“Even more international VCs will establish themselves here in the future because our ecosystem is so diverse and strong. As Europe becomes more and more integrated, international expansion will be easier, meaning Sweden’s playing field can only get bigger, which is very exciting.”
The notion of international input and output as an accelerator of the already-thriving Swedish scene is shared by Sjögren, who said more and more investors from around the world are recognising the strength of the Nordic tech ecosystem.
“This means that more capital will be flocking to the market and entrepreneurs will have even more to choose from,” she said. “I think this is overall a positive trend, and we will see more bridges being built between the Nordics and other strong ecosystems, such as London, New York, Silicon Valley and Asia.”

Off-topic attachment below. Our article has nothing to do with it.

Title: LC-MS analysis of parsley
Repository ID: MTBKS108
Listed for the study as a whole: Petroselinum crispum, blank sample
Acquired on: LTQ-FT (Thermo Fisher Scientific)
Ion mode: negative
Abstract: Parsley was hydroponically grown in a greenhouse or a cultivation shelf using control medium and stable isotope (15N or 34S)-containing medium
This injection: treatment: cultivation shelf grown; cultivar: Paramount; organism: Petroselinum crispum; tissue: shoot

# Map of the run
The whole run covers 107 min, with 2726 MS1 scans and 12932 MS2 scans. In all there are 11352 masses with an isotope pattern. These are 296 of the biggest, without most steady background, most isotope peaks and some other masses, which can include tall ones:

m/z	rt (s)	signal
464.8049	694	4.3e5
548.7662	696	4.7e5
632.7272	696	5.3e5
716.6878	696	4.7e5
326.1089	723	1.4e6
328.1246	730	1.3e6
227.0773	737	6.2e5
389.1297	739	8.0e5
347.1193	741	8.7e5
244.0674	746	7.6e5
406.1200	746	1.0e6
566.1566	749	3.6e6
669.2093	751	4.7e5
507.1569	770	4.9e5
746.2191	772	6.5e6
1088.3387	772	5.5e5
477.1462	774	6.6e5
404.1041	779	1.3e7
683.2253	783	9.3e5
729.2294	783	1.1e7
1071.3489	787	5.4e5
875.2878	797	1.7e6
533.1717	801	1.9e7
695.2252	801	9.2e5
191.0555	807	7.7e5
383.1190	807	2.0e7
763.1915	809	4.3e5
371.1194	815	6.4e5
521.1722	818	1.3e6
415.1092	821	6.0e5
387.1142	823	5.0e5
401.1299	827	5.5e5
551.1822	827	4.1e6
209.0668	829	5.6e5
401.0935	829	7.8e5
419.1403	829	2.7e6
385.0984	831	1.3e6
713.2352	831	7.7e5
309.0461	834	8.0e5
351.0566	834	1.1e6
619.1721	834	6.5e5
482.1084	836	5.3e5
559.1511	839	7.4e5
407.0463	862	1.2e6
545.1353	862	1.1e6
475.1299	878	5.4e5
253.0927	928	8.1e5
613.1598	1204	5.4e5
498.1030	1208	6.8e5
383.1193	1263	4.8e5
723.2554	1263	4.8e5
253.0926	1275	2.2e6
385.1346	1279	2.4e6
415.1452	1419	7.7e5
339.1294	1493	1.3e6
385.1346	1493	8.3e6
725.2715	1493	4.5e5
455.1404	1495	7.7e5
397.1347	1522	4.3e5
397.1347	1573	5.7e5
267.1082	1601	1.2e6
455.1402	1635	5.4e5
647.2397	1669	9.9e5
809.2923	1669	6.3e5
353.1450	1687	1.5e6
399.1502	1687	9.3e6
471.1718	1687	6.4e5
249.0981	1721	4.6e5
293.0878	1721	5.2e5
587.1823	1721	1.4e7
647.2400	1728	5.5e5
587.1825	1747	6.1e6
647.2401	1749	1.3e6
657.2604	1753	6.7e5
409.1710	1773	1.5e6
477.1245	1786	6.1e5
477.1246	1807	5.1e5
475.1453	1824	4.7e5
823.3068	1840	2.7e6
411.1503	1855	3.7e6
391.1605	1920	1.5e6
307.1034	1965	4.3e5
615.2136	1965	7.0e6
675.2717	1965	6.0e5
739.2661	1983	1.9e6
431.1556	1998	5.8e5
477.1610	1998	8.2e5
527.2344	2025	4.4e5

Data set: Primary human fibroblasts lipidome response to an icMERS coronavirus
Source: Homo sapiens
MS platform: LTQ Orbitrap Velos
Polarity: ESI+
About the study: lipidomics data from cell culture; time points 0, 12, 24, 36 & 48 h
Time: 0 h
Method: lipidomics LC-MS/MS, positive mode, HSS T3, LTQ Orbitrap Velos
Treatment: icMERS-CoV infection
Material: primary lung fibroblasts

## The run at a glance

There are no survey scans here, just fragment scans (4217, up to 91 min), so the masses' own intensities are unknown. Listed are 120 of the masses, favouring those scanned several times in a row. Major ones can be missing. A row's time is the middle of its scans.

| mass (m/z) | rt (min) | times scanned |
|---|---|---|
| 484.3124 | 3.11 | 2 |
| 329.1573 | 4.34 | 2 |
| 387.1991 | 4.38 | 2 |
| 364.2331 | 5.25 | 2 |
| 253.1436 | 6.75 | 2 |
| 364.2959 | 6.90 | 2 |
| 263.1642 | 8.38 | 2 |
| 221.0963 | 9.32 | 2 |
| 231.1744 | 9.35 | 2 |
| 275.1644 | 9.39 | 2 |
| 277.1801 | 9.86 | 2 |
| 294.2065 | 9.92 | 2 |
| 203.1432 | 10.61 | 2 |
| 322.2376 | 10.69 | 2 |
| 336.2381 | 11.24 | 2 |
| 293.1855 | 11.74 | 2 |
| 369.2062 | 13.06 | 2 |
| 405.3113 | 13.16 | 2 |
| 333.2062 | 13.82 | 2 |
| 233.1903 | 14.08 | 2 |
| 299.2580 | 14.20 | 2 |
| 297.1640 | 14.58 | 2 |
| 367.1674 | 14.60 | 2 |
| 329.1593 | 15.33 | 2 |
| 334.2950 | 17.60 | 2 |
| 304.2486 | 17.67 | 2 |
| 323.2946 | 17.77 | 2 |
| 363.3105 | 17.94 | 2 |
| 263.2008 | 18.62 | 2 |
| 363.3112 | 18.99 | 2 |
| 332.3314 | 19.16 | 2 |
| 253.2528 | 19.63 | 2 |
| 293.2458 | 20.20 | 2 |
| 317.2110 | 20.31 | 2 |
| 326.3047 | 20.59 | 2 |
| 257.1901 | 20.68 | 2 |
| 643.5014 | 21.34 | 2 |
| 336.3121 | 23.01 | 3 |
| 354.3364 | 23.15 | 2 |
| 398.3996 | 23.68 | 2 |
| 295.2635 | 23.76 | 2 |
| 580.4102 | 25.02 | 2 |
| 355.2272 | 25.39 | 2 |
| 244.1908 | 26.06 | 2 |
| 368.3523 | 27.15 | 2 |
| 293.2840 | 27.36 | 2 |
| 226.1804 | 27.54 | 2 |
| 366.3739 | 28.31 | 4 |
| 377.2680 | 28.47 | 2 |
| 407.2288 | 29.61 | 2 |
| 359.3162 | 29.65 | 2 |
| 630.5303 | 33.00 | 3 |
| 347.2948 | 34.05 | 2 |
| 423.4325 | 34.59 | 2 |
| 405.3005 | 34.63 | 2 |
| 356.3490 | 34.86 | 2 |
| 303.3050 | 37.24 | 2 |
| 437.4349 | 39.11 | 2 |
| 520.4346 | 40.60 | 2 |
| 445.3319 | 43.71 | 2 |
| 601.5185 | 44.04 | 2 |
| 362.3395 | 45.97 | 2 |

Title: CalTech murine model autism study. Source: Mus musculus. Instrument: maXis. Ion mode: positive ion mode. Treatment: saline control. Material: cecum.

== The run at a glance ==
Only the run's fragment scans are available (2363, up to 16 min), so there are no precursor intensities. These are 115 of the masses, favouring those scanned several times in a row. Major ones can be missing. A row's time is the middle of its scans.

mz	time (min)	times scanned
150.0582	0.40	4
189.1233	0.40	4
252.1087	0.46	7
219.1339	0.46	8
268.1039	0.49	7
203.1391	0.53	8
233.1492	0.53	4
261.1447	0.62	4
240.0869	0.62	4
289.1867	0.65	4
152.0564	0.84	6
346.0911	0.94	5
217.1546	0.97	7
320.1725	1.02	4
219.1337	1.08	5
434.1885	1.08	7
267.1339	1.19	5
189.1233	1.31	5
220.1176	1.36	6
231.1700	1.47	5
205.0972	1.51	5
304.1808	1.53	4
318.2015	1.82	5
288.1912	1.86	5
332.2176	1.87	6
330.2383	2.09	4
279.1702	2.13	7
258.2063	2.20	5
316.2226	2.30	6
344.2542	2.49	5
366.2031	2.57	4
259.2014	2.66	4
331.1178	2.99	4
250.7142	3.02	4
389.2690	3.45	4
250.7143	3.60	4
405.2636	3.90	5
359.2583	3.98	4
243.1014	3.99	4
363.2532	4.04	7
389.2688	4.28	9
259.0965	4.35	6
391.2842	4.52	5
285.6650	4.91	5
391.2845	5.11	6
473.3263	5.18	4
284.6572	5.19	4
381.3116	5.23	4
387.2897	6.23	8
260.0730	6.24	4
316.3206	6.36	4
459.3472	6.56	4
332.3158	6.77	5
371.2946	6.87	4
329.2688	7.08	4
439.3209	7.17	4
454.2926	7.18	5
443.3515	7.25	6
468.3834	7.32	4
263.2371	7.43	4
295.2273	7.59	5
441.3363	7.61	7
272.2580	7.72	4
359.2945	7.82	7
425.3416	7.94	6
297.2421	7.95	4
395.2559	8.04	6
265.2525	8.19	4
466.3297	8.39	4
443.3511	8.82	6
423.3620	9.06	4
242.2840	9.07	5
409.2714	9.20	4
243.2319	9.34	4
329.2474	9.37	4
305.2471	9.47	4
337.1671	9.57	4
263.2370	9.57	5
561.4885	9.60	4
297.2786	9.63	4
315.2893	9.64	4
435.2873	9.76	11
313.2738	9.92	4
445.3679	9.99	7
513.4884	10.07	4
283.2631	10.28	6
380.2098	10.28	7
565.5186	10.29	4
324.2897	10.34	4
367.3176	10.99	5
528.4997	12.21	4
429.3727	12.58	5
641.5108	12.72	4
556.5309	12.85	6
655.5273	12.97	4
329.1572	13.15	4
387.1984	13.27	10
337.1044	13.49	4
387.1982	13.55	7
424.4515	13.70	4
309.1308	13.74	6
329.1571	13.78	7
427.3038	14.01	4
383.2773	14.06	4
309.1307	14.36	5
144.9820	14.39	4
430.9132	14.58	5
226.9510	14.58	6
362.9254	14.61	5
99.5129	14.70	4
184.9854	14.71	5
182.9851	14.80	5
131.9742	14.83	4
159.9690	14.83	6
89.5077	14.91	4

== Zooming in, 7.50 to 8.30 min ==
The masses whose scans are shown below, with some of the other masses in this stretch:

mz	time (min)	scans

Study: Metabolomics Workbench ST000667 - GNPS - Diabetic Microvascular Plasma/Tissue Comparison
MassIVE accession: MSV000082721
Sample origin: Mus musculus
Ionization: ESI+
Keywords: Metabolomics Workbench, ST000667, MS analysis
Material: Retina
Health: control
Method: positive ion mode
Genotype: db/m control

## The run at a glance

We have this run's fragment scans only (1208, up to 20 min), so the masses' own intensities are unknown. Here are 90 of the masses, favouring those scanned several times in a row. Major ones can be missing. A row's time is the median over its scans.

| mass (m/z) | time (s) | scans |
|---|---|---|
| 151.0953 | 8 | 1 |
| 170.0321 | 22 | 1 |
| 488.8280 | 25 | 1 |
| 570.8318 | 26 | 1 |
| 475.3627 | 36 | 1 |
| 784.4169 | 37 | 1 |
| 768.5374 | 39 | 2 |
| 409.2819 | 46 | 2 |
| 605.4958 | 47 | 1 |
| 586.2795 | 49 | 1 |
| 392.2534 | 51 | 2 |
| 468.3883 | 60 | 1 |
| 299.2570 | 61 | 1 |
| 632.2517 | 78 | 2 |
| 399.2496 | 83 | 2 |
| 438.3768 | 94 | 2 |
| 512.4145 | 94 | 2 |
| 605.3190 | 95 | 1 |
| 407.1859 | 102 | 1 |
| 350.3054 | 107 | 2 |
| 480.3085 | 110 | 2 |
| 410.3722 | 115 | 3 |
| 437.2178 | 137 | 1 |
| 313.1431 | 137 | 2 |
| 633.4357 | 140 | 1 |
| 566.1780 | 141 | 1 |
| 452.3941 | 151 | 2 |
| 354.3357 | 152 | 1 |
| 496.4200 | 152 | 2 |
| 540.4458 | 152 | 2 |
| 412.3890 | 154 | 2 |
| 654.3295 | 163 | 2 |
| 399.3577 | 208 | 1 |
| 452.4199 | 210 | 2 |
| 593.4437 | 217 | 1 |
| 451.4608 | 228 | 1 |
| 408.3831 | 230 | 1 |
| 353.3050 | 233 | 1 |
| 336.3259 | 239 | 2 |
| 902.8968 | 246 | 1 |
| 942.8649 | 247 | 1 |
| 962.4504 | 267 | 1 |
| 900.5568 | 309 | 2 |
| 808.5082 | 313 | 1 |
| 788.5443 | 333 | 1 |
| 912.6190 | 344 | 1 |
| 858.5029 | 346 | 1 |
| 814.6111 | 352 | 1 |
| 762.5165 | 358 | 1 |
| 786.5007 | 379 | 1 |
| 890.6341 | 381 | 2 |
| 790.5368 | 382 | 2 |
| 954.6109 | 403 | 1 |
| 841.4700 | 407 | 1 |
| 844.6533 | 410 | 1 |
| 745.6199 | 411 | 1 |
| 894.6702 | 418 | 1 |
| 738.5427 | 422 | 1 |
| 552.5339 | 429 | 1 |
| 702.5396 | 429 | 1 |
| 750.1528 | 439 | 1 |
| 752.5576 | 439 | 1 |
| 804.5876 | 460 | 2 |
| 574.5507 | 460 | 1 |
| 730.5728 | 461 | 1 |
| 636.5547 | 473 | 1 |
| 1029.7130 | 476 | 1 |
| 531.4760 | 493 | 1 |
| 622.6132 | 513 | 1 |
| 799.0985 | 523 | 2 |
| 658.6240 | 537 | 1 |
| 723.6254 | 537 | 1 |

For Northzone, its meaningful understanding of local markets across Europe makes it more than just resistant to this impending international deluge. If anything, the resultant rise of even more exciting startups will bring more opportunity from an investment perspective, and the onus will now be on them to unearth the next Spotify, Avito, Klarna or Trustpilot.
“I am personally excited about the increasing role of diversity and inclusion of ideas and talent in our ecosystem,” said Sjögren. “Over the past decade, we have grown from a very homogenous community to a vibrant and diverse one. There’s still a long way to go, but every step matters.”